There is an enormous struggle with e-mail as 60% of the sampled law firms did not respond to the test inquiries at all, and from those who did respond, 18% did so after 24 hours, which effectively disqualifies them according to what has been discussed so far. Out of those who did respond, only 29% did so in a manner than was acceptable to the test survey.
There were 284 firms in the survey, 71% of those sampled, did not meet the criteria for a proper phone response to initial inquiries. This means that they either did not respond back in a timely manner, or came off as unlikable or confusing. Not a good combination.
No one is immune. Every industry and business sector—including the legal profession—is a target for hackers and cyber criminals. Just ask the leaders of the prominent businesses and government agencies that have been victimized in recent years.
What’s more, by the very nature of what we do, law firms accumulate highly sensitive and confidential information from clients. Law firms are increasingly being requested to allow their lawyers to work remotely (and, often, on personal, possibly unsecure devices), while at the same time being required to verify the integrity and security of their networks and information systems. Like participants in other industries, law firms also are subject to breach notification laws. And the dollars and cents do not stop there. Clients increasingly are mandating their outside counsel meet strict standards for data security.
Cyber-Security is a big discussion, but in an effort to deliver as much value here as possible some items that Fully Mature Law Firms are addressing are:
The average law firm is connected to the internet. Worse, 95% of those do not have a backup line in place. To pile on that, those that do have a backup connection do not have an automatic failover plan in place.
As of 2019 there is zero reason not to do this. There is now commodity firewall hardware that enables quick failover between connections near-instantaneously. Multiple offerings for connectivity are usually available and, when not, 5G is now nearing full-adoption and is as simple to setup as your average cable modem or DSL line.
The average law firm has approximately 3 lawyers and under 10 employees. With the typical law firm traditionally reliant upon paper it didn’t make remote access necessarily the place for law firms to push their technology lifecycle. However, times have clearly changed. The modern law firm is now overwhelmingly moving towards a paperless environment (more on that in a bit) and law firms who are chasing success – namely efficiency – now need to the ability to access their environments 24/7.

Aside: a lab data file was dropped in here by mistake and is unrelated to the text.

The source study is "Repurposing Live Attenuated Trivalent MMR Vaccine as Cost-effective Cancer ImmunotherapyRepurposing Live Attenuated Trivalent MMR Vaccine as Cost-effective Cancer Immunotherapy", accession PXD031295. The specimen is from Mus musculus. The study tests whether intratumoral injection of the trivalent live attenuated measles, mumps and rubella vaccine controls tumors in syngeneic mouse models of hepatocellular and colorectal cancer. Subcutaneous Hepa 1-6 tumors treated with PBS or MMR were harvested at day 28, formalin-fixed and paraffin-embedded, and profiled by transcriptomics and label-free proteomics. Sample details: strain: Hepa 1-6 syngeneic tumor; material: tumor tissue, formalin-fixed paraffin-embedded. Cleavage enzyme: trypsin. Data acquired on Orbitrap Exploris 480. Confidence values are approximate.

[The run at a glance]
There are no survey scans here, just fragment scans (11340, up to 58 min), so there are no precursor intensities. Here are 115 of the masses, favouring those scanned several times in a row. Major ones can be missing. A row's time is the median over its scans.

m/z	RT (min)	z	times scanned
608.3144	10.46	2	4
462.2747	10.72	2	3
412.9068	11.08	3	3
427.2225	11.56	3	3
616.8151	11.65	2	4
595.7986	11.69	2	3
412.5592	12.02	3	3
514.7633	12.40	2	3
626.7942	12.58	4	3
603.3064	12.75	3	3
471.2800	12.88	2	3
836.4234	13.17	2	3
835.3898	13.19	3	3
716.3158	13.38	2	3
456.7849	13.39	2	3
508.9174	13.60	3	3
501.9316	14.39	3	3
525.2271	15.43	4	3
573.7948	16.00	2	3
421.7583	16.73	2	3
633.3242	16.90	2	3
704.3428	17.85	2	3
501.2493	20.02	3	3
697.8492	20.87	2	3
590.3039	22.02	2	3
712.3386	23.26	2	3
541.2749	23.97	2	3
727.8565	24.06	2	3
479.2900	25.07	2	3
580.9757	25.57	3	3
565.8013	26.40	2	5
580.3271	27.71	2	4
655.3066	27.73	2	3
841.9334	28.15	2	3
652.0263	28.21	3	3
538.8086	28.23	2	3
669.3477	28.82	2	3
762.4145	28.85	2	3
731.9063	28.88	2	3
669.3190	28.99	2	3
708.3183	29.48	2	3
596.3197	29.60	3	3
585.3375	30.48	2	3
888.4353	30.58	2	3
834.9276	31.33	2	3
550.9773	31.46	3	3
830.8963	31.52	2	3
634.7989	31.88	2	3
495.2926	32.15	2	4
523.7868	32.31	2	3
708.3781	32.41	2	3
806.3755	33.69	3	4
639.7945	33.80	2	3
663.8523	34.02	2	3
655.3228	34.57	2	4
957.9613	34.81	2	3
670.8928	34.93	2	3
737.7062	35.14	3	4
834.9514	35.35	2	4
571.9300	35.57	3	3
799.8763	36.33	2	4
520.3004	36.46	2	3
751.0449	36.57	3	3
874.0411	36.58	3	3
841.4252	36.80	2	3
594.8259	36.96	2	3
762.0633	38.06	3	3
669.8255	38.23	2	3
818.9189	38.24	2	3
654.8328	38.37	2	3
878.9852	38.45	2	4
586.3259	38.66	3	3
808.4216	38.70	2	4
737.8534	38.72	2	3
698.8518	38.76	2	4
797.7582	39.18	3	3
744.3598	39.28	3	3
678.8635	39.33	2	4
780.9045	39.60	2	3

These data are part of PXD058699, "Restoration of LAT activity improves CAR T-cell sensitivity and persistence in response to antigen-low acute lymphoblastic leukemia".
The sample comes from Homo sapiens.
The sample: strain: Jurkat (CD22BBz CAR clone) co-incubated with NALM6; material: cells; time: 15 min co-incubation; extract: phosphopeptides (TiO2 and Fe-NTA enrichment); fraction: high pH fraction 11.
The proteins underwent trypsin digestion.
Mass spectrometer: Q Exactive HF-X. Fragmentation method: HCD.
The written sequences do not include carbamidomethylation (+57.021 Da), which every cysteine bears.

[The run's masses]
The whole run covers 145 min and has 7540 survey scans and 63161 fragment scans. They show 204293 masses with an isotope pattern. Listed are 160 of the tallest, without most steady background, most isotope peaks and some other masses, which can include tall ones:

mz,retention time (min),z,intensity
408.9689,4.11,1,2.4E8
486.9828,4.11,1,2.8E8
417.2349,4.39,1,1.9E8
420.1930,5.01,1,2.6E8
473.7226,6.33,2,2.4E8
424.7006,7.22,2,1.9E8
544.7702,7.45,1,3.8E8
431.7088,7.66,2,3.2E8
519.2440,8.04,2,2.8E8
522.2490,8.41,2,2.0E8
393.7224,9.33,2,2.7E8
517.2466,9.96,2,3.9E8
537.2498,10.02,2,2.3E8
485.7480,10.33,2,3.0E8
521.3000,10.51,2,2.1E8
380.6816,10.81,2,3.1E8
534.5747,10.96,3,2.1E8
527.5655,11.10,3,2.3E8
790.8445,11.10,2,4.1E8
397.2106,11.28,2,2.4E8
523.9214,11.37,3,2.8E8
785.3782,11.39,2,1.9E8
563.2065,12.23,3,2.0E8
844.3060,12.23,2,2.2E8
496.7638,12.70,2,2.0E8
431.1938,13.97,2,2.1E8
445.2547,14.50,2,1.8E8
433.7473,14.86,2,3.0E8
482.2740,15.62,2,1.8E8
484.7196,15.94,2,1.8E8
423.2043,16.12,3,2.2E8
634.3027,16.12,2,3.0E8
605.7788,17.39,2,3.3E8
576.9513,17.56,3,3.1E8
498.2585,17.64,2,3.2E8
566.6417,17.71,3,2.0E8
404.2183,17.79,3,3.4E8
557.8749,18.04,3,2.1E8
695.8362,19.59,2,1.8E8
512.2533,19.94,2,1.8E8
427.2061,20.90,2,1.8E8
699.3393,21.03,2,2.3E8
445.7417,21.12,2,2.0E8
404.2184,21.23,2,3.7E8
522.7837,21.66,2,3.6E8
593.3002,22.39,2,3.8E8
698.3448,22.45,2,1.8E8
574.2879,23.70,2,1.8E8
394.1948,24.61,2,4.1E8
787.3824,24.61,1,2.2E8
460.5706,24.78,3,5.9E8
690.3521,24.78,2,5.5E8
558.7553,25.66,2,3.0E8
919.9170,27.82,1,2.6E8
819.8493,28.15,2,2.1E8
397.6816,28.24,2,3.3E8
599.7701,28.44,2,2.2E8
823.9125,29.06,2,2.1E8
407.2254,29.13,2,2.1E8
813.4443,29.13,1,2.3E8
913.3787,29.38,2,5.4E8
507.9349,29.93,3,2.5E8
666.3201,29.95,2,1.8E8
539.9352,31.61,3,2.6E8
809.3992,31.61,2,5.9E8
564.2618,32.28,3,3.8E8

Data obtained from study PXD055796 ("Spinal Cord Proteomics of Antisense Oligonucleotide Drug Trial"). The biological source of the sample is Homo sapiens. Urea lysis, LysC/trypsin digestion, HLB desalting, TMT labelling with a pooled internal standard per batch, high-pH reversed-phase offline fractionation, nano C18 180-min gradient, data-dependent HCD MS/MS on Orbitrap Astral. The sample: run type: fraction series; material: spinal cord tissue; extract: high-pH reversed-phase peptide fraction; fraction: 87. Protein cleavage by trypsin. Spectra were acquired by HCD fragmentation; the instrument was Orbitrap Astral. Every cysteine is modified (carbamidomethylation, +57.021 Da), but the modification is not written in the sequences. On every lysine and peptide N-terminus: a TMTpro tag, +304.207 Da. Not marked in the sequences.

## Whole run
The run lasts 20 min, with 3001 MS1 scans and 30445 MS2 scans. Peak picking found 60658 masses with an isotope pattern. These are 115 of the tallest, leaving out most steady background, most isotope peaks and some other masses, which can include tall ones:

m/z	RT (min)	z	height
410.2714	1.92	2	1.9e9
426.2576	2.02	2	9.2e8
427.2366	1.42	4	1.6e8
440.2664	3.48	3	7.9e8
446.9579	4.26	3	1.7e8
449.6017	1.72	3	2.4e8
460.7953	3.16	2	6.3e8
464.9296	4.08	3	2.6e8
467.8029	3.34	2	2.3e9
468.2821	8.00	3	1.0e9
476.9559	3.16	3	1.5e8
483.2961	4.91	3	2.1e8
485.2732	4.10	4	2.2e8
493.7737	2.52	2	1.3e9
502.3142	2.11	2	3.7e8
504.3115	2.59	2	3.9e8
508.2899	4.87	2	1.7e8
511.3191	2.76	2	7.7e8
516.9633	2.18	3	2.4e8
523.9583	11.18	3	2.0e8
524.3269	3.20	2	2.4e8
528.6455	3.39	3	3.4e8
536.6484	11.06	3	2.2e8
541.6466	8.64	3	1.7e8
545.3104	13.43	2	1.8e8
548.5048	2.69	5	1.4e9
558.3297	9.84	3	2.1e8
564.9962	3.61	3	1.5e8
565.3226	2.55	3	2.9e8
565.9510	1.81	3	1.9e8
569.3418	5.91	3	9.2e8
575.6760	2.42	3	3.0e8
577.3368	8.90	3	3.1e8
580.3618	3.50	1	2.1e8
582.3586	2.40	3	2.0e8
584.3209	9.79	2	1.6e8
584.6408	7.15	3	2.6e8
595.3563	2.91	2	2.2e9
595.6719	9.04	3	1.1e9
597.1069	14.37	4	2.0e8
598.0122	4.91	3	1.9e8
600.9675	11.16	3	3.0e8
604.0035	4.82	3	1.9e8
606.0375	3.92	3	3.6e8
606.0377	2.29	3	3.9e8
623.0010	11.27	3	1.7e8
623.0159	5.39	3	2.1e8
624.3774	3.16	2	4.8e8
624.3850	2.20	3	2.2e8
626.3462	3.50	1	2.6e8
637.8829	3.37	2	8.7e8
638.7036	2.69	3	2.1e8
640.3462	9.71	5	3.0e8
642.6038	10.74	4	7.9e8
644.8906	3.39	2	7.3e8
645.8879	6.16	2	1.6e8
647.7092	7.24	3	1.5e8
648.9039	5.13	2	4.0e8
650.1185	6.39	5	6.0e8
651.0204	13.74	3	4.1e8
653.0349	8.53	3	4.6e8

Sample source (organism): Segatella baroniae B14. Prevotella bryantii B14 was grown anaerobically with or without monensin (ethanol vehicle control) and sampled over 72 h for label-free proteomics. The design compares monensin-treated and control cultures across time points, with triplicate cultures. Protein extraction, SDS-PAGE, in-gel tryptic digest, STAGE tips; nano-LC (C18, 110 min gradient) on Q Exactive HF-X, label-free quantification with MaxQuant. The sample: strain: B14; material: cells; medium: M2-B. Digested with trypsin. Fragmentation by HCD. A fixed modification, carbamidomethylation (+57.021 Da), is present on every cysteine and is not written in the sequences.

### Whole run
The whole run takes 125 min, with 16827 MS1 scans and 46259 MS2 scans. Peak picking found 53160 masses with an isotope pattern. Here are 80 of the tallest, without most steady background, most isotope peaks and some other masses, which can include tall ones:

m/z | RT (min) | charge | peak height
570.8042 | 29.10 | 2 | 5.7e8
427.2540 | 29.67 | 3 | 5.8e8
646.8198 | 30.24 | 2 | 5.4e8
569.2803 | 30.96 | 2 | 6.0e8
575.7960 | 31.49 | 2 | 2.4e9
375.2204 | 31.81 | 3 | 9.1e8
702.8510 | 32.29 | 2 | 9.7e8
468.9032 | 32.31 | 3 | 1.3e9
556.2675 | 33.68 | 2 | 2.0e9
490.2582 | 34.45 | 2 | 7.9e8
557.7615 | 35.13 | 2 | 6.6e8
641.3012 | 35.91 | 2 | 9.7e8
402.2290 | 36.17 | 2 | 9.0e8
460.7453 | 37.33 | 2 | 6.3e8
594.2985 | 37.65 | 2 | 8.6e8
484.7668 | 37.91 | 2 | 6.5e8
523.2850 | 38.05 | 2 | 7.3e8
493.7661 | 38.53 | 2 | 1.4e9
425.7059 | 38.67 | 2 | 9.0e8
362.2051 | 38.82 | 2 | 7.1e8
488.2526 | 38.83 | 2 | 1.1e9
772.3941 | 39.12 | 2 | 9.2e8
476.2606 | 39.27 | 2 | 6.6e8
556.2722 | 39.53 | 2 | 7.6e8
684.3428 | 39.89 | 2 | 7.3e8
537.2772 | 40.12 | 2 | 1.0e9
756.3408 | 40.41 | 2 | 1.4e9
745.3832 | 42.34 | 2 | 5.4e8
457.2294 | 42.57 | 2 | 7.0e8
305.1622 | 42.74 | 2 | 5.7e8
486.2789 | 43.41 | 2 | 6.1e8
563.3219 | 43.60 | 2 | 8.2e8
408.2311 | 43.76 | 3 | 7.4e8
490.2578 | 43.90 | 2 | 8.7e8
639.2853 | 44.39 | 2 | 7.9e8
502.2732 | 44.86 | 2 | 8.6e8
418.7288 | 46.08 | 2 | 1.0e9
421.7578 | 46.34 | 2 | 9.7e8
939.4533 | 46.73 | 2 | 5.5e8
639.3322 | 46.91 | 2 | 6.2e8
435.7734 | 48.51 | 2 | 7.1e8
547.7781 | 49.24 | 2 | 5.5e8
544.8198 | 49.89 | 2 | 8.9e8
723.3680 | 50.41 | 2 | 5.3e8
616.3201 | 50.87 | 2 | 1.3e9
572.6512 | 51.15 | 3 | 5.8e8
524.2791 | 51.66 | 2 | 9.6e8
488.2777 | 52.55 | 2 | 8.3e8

Many law firms operate without using legal case management software, especially small and single proprietorships. This hesistance largely stems from a flawed belief that the complexity of case management software is prohibitive. Firms who believe this are pointed on the laggard side of the technology lifecycle and are at a competitive disadvantage against their competitors. Efficiency – what you cannot measure you cannot improve. Proper case management software is critical to being able to do this. How does it make your firm more efficient?
The best legal case management software suites are designed to be simple enough so that both support staff and attorneys can use them effectively. The customizability built into the top programs make it easy for law firms to adapt the software to fit their specific needs. Additionally, the best case management vendors provide outstanding customer support and training to ensure that all users are adept at implementing the software.
If you are a firm who has adopted Fully Mature technology and want to push the envelope into Early Adoption please remember a few things:
Lawyers have traditionally competed by combining two key skills: legal research and reasoning. But now there’s a third tool on the toolbelt. Advanced Legal Analytics enables lawyers to gain critical advantage in the business and practice of law.
Think about it, for years the law firm has been using statistics to some degree. Focus groups have been a staple of the law industry since the law industry has been around. Now imagine taking those small sample-size focus groups into thousands of participants with the click of a button. Imagine being able to increase familiarity with opposing parties and counsel. Analyzation of judges. Creation of pitch decks.
Centralized comms are coming to the modern law firm. The two largest are Slack and Microsoft Teams and both are being adopted by organizations at an amazing page.
It’s a tool that you can use on your computer and your phone to stay in touch with your team, and keep everyone up to date with the important news and goings-on. Centralized communication programs like Slack are a great way for team who aren’t always in the same space at the same time to keep that sense of community and camaraderie. Slack is flexible, approachable, and easy to use. It works on all kinds of computers, as well as iPhones and Android phones. As we’ve detailed, e-mail continues to have challenges at most law firms. My reducing “chatter-like” communication away from e-mail and into more appropriate environments like Slack you’re going to allow yourselves to communicate more effectively.
For example, case ingestion continues to be a rough spot for many firms.